Politics Bump stock ban remains intact after appeals court deadlocks
Teacher Fired for Being in Same-Sex Marriage Can Sue Archdiocese, Appeals Court Rules
A man fired in 2019 from an Indiana Catholic school for being in a same sex marriage is able to continue his lawsuit against the archdiocese that fired him.The ruling among a panel of the Indiana Court of Appeals was unanimous and reverses the decision of a Marion County court that dismissed Joshua Payne-Elliott's suit against the Archdiocese of Indianapolis.
A tie vote by a federal appeals court Friday left intact a Trump-era ban on "bump stock" devices that modify semi-automatic rifles to fire more rapidly.
The 8-8 vote by the Cincinnati-based U.S. Court of Appeals for the 6th Circuit affirmed the ruling of a lower court judge who upheld the federal ban in 2019.
The Trump administration outlawed the devices after a gunman in Las Vegas in 2017 used the rapid-fire accessory to kill 58 people and wound hundreds in the deadliest shooting in modern U.S. history.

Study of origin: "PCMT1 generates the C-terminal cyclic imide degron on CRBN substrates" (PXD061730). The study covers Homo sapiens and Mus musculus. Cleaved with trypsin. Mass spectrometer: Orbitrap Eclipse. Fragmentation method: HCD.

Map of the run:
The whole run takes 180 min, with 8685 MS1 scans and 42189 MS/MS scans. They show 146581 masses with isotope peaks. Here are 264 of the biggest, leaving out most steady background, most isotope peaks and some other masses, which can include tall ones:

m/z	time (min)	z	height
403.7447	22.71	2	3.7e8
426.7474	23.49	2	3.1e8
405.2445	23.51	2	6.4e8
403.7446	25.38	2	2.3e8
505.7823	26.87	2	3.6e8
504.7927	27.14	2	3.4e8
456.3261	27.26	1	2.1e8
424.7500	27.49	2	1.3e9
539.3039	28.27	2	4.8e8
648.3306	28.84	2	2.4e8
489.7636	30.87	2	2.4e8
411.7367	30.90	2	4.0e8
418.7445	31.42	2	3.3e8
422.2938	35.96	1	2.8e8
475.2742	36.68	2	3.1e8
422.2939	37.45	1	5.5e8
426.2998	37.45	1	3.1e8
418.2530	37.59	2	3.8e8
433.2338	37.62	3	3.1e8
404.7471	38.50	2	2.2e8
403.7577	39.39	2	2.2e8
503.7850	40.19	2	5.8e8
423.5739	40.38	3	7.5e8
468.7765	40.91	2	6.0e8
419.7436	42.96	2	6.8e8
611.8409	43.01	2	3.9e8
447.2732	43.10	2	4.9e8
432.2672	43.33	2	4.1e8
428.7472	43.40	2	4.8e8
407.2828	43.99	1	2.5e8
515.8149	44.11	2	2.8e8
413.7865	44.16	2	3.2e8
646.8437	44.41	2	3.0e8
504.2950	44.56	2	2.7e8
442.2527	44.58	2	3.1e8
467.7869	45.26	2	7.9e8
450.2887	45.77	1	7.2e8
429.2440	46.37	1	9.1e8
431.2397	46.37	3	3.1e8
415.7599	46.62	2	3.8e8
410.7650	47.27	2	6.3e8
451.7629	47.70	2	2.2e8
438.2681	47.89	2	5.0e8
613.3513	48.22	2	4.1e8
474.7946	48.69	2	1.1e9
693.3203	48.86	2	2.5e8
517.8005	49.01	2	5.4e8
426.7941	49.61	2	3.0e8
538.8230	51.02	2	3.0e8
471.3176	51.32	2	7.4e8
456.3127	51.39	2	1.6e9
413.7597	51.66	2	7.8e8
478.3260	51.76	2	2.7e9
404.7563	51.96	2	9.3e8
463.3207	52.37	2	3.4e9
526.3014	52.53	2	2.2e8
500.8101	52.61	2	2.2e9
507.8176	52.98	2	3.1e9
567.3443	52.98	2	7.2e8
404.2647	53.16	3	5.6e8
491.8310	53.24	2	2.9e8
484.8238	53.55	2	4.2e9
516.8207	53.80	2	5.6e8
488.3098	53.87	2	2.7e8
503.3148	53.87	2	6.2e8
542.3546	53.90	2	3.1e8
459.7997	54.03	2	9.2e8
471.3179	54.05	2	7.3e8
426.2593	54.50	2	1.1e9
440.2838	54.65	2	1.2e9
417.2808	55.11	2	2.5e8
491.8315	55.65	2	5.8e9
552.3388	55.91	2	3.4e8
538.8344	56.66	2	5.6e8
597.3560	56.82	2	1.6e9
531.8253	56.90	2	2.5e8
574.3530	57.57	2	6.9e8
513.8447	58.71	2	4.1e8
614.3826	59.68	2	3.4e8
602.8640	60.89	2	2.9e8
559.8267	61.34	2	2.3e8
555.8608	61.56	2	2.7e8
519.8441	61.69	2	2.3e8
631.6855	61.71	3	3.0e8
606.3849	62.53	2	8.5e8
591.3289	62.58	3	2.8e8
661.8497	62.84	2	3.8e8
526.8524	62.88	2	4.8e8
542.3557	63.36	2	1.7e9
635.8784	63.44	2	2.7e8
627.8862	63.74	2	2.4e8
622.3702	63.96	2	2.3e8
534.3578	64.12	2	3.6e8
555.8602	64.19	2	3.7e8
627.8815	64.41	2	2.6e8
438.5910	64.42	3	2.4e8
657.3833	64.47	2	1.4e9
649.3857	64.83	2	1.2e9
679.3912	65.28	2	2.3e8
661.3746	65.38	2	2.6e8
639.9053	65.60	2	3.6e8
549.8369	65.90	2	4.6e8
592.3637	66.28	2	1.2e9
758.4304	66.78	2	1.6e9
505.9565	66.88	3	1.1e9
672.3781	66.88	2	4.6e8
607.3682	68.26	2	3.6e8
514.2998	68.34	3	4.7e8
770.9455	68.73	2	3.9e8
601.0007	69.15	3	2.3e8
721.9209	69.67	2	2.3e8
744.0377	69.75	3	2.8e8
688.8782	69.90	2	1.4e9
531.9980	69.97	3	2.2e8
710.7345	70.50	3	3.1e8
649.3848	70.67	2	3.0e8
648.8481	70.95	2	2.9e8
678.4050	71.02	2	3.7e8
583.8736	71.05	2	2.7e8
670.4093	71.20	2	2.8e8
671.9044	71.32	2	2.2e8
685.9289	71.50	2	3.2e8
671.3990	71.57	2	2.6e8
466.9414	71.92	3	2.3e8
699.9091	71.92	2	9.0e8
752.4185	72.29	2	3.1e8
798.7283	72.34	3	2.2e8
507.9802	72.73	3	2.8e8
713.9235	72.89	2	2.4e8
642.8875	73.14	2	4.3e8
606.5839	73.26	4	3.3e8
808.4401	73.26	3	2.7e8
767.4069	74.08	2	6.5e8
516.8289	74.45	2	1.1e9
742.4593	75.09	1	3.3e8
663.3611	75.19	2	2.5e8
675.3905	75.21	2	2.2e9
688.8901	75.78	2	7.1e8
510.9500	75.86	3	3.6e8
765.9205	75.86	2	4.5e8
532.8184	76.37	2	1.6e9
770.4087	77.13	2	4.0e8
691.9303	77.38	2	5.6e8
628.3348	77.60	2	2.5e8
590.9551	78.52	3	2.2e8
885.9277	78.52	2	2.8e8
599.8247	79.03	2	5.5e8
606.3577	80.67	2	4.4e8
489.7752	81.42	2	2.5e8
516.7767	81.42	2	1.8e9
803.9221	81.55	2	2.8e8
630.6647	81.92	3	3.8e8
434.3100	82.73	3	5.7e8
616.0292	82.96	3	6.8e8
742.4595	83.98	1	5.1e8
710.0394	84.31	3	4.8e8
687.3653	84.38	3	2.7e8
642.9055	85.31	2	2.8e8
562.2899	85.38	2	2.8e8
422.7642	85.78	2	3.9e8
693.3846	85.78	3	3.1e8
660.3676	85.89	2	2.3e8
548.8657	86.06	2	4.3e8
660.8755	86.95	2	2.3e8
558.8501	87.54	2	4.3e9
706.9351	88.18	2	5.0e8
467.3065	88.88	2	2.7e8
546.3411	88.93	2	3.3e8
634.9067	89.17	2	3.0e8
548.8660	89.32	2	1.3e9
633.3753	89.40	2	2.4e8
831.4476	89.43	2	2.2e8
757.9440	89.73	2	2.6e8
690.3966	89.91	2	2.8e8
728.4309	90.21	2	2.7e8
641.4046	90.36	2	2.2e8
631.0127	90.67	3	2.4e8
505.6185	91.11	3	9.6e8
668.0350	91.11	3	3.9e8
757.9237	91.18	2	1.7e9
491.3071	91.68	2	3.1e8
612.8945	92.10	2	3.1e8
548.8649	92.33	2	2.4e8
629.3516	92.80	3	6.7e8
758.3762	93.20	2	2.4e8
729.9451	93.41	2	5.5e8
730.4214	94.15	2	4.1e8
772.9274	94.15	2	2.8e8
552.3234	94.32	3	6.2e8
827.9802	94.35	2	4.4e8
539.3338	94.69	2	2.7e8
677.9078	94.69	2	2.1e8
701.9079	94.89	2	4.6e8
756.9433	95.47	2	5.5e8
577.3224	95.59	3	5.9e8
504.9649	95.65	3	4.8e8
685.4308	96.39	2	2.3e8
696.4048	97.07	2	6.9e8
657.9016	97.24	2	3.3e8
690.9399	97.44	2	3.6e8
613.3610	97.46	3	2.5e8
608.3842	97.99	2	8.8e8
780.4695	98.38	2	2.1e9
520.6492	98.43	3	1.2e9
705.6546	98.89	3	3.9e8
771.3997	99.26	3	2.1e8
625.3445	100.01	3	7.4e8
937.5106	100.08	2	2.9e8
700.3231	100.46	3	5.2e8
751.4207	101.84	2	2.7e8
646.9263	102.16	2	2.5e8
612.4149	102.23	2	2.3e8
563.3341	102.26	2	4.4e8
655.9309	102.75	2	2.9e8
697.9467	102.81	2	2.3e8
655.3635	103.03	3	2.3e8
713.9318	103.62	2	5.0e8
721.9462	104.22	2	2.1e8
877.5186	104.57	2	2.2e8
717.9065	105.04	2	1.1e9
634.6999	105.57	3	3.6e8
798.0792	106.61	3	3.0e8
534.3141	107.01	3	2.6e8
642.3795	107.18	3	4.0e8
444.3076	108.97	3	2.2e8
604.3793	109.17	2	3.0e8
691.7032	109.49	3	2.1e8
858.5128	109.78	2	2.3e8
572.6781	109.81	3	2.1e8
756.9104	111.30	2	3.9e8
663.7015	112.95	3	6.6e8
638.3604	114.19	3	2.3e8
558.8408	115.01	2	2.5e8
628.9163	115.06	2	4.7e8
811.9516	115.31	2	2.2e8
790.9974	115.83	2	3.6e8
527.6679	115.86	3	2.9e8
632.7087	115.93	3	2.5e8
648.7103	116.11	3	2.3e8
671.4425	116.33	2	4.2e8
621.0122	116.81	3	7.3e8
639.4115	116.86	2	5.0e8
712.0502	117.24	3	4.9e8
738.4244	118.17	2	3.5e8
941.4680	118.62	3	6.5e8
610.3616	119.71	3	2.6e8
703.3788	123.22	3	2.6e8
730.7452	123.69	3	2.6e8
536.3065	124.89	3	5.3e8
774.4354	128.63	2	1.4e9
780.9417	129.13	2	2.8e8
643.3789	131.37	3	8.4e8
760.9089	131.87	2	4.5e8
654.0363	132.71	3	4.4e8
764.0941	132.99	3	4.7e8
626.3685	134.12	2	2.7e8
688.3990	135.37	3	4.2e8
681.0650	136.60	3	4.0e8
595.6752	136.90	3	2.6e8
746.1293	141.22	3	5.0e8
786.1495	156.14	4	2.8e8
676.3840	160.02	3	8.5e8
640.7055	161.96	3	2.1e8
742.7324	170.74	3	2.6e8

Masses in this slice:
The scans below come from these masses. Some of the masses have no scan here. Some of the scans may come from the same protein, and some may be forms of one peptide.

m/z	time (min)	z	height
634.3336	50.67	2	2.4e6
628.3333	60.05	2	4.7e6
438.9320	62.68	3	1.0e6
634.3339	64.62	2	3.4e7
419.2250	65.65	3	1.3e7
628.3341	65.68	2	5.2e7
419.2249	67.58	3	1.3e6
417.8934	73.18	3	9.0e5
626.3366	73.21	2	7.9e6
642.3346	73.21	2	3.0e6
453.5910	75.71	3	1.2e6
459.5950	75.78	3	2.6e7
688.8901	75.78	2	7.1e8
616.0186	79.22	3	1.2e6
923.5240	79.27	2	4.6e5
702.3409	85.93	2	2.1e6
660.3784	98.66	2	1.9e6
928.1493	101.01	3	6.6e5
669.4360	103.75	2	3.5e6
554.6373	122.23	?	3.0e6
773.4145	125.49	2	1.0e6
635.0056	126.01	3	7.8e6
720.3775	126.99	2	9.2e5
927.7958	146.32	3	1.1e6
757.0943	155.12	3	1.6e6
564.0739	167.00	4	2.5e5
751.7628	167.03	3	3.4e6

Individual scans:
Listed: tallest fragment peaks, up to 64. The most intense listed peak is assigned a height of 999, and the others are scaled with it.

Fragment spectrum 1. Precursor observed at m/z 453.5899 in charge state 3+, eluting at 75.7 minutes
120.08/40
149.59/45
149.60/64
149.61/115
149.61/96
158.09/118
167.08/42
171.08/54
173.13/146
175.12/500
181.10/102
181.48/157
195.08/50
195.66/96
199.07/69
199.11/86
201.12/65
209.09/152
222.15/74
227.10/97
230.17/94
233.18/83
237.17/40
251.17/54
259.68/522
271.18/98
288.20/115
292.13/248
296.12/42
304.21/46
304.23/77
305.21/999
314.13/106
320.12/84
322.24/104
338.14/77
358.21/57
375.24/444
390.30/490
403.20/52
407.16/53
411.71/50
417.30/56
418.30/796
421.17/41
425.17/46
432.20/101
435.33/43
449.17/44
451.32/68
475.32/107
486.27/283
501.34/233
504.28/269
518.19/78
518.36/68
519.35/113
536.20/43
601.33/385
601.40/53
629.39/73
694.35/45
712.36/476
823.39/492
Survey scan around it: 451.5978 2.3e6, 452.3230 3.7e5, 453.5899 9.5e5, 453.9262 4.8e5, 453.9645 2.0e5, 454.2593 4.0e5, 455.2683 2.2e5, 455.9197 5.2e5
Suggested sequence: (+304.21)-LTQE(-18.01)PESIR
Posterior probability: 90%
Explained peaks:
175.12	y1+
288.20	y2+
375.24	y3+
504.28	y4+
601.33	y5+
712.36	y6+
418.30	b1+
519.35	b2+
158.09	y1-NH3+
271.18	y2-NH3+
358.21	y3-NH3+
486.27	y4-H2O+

The court sided with the administration's argument that the ban falls within the scope of authority Congress gave federal agencies to regulate machine guns.
It was not clear if the challengers, led by the group Gun Owners of America, would seek relief in the Supreme Court and their lawyers did not immediately respond to a request for comment.
The Supreme Court last year declined to take up a separate legal effort by gun rights advocates to overturn the bump stock ban.
Overnight Health Care — Presented by AstraZeneca and Friends of Cancer Research — Court leaves Texas abortion ban, allows suits .
Welcome to Friday's Overnight Health Care, where we're following the latest moves on policy and news affecting your health. Subscribe here: thehill.com/newsletter-signup.The U.S. and much of the world was unprepared for how bad the coronavirus pandemic was. The next one could be worse, and nations don't seem to be learning their lessons. The Supreme Court let the Texas abortion law stay in place, at least temporarily, in a move that has abortion rights advocates pessimistic about the future. But SCOTUS also gave abortion providers the right to file lawsuits challenging the law. For The Hill, we're Peter Sullivan (psullivan@thehill.